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In the Newsroom

February 6, 2009
The proud and dismayed pray for the pope

Pope Benedict XVI.

Worldfocus anchor Martin Savidge watched from Germany as Joseph Ratzinger became Pope Benedict XVI, and considers what the pope’s journey means to his native Germany.

When Pope John Paul II died in April of 2005, NBC chartered a plane to fly a huge team of reporters, producers and technicians to Rome to cover the funeral and the selection of a successor. I wasn’t among them. Instead, I went to London to fill in for all those who went to Rome.

When the conclave to elect a new Pope began, I was moved to Bavaria. German Cardinal Joseph Ratzinger wasn’t considered by many in the media to stand much of a chance of succeeding the man he advised for years, but you never know — so there I was standing in the tiny town of Marktl am Inn where Ratzinger was born. The local priest confirmed my suspicion that this was a Papal goose chase after I asked him how many other reporters had interviewed him about Ratzinger so far: “You’re the first,” he said.

The prevailing guidance from the foreign desk was that if no Pope was selected in the first ballot, then Ratzinger was definitely out of the running. The first, second and third ballots came and went with only black smoke — then it went white.

No longer feeling part of the story, the crew and I were still interested in knowing who the next Pope would be, so we headed to the only public place that had a television: The local brauhouse, or bar.

So there we sat with about 40 other locals nursing apple juice while they downed beer. We watched as the curtain in the Vatican was pulled back to reveal the new Holy See. Joseph Ratzinger! The bar burst into cheers and some men actually were crying in their beer with joy.

The bells at the church began to ring without stop. People poured into the street celebrating despite a cold and steady rain. The mayor came out of city hall and delivered some words and then everyone headed for the church for a special mass to pray for the new German Pope and hometown hero. It was a moment for the memory books.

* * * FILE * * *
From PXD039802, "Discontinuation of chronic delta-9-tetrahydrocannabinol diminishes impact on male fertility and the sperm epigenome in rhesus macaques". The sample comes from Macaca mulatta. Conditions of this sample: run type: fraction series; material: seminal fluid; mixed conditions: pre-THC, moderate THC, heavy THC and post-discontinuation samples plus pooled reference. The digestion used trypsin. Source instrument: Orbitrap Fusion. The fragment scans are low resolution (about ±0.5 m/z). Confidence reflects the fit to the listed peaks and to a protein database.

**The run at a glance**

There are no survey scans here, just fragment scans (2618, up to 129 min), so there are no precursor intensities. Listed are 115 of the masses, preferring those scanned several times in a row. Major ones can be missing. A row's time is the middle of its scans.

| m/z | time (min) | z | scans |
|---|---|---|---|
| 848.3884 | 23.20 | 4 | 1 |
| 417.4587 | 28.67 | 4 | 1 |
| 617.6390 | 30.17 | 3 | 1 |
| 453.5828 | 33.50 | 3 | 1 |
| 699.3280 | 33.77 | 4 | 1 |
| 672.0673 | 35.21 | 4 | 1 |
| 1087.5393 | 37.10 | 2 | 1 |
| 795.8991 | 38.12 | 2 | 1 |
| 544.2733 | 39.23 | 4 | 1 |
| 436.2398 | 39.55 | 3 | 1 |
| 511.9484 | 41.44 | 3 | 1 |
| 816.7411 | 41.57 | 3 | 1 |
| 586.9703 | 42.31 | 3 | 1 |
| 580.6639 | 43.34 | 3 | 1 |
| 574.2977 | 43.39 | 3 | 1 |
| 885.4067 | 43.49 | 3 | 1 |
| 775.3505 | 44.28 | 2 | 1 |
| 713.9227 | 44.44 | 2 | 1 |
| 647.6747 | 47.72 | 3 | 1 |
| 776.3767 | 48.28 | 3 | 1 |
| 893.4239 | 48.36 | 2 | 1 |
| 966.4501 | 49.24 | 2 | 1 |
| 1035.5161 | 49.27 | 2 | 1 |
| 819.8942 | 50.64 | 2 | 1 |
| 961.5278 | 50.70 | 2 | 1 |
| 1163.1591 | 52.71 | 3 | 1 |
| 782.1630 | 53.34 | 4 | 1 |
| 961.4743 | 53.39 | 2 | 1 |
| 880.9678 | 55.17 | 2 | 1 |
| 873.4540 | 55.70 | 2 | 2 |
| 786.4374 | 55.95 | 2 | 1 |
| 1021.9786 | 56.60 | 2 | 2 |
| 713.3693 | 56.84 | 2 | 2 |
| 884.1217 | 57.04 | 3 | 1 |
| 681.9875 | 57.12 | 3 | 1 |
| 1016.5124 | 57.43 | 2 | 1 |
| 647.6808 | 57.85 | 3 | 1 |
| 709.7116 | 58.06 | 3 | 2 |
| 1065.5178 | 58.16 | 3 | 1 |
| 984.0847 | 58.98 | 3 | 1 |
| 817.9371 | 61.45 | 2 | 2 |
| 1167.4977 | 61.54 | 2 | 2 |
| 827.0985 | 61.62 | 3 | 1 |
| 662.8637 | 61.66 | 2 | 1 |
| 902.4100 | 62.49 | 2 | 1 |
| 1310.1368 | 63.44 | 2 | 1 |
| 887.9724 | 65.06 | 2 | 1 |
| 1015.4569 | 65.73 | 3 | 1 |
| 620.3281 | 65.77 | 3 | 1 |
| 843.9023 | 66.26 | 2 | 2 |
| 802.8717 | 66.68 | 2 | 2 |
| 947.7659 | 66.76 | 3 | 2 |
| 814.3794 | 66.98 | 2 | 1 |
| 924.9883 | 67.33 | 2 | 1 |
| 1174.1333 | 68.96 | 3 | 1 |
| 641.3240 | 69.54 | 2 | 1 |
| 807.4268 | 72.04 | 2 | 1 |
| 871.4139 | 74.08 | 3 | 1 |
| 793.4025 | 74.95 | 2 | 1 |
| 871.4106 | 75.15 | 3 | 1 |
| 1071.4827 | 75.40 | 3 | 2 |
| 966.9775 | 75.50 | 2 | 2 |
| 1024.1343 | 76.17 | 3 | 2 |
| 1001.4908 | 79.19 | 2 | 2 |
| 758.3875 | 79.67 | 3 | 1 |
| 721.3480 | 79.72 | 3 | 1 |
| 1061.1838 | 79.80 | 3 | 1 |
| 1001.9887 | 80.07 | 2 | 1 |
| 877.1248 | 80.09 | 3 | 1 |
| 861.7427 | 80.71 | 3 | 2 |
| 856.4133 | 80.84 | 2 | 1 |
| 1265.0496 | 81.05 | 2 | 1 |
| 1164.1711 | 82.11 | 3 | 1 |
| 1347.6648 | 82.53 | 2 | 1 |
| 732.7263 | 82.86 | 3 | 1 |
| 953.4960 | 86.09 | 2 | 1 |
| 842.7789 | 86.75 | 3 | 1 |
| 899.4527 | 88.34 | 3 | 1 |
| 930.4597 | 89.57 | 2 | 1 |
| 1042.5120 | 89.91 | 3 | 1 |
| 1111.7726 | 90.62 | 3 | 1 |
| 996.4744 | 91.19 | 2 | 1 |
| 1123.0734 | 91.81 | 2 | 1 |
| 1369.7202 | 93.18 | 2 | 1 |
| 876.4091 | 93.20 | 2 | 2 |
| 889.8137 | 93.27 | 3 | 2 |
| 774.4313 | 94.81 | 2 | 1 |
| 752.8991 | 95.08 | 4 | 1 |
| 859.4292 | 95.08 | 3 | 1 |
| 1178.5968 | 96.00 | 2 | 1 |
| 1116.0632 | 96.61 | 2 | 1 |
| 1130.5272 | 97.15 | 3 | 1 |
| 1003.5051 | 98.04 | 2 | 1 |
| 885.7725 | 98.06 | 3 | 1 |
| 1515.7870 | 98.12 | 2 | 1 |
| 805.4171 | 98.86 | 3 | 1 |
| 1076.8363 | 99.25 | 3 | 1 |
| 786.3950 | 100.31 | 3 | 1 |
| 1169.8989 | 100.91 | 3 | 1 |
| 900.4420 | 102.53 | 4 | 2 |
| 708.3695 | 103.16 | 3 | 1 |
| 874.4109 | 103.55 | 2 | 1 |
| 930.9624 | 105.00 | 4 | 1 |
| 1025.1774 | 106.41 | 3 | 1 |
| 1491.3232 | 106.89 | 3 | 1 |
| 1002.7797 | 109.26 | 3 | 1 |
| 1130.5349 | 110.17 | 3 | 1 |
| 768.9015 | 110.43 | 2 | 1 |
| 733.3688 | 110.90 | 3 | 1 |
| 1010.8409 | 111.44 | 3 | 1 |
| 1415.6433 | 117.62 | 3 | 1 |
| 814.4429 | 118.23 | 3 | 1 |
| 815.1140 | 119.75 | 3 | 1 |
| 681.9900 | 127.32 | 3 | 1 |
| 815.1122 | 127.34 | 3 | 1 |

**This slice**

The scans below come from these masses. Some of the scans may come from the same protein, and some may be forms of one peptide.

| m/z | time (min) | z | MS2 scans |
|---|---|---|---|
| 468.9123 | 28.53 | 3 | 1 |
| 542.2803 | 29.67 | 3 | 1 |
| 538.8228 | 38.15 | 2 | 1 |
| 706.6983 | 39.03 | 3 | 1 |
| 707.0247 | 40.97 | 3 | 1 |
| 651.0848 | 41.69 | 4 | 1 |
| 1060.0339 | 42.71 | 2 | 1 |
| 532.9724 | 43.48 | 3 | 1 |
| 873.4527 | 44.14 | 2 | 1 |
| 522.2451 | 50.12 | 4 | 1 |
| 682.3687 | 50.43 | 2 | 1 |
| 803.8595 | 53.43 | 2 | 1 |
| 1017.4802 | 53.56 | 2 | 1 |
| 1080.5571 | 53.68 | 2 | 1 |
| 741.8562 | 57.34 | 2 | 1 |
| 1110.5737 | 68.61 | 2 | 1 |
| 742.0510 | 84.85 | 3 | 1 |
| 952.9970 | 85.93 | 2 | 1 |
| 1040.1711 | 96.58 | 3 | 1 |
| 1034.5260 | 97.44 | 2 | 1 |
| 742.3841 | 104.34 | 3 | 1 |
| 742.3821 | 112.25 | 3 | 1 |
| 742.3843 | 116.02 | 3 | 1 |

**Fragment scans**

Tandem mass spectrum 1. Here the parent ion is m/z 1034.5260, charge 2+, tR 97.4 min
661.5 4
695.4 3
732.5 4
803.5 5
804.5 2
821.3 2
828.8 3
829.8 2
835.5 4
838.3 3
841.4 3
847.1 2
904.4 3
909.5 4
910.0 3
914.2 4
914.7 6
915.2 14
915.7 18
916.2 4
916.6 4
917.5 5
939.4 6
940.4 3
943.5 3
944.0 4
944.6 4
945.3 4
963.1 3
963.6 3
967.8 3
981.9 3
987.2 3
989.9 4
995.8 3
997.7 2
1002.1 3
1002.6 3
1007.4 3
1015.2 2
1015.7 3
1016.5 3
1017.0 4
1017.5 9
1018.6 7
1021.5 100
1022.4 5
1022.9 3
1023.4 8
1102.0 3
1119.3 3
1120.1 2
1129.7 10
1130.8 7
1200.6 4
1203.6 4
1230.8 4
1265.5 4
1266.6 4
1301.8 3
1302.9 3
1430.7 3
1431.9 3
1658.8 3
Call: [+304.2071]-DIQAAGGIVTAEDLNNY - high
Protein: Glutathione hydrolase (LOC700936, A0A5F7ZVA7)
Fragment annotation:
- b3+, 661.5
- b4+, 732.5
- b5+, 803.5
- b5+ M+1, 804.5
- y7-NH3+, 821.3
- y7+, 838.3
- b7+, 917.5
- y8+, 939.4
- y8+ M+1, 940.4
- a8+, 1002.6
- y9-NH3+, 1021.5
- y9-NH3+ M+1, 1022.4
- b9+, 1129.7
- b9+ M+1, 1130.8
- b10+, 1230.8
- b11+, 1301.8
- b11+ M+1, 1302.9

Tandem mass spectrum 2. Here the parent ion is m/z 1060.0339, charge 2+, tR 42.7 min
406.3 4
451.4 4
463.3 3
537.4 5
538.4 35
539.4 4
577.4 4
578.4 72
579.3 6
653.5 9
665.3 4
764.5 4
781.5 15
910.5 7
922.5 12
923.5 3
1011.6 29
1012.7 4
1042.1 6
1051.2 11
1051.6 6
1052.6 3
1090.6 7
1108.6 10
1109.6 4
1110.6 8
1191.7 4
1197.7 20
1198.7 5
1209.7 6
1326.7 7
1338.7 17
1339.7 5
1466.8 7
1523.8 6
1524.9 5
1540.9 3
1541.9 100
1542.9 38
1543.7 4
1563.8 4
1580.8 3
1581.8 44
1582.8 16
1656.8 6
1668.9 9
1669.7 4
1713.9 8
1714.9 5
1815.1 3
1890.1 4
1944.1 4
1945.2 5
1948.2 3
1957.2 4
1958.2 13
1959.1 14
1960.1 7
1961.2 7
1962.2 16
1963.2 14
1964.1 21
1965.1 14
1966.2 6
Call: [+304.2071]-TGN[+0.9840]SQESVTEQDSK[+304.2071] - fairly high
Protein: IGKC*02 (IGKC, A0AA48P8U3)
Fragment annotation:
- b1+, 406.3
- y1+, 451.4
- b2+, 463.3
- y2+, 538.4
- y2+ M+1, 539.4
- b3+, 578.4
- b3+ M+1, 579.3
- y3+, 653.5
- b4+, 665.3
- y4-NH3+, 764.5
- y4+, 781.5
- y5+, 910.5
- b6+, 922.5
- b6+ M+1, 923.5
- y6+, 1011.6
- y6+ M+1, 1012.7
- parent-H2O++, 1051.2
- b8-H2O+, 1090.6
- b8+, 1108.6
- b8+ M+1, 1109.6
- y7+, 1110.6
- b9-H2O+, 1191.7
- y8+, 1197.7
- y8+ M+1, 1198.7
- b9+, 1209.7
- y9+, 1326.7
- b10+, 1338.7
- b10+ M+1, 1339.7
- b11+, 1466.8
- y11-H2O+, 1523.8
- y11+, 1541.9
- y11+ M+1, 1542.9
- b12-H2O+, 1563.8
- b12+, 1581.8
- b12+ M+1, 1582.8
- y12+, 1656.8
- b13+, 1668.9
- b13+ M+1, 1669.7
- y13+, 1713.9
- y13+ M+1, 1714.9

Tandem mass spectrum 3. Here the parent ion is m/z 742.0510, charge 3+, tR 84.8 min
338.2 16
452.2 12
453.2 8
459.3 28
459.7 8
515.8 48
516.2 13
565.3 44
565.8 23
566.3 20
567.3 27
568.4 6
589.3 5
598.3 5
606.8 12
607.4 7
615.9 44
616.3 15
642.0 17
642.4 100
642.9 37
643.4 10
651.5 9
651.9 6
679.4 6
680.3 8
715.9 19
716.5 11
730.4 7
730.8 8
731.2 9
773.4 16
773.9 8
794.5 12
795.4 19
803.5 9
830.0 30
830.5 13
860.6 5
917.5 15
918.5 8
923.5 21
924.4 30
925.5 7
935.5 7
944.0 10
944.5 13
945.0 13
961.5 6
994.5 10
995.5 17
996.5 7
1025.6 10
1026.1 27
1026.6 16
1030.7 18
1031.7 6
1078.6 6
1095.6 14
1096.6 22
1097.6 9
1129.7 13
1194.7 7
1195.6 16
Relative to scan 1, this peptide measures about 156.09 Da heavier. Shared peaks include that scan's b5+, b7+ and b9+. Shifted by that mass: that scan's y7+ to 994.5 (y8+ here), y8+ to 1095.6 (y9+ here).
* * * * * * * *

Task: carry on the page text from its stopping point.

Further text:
In the four years since, it hasn’t been happily ever after for Pope Benedict XVI. He created great controversy upsetting Muslims with his speech that criticized the faith of Mohammad. Then, just two weeks ago, he infuriated many Jews by reinstating a former Bishop who has been a vocal denier of the Holocaust. Richard Williamson’s words — and the earnestness of how he delivers them — are frightening. The Holy See has since said that Williamson must “unequivocally and publicly distance himself” from his statements about the Holocaust.

In one fell swoop, Germany’s hometown hero has triggered world condemnation and done so over Germany’s national shame. Denying the Holocaust in Germany is against the law. And so it was that Germany’s Chancellor Angela Merkel would be the first world leader to criticize her native son, saying, “This should not be allowed to pass without consequences.” For many Catholic Germans, a more painful conflict of faith is hard to imagine.

And yet, I can see the faithful people of Marktl am Inn once again heading to the local church and praying for their hometown boy, just as they did four years ago — only this time adding a bit stronger emphasis on the request for God to grant him wisdom.

– Martin Savidge

Photo courtesy of Flickr user Ammar Abd Rabbo under a Creative Commons license.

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Comments

7 comments

#7

watch that nazi/ss

#6

I think the Pope is doing exactly as Jesus represenative on earth should do. Speaking out on evils of Islam that is causing all the wars on earth, denying Jesus as the son of God is not the true religion! We need more Bishops and Priests like him. He is speaking the truth in todays “political correctness” world that is falling apart. Pope!

#5

Words…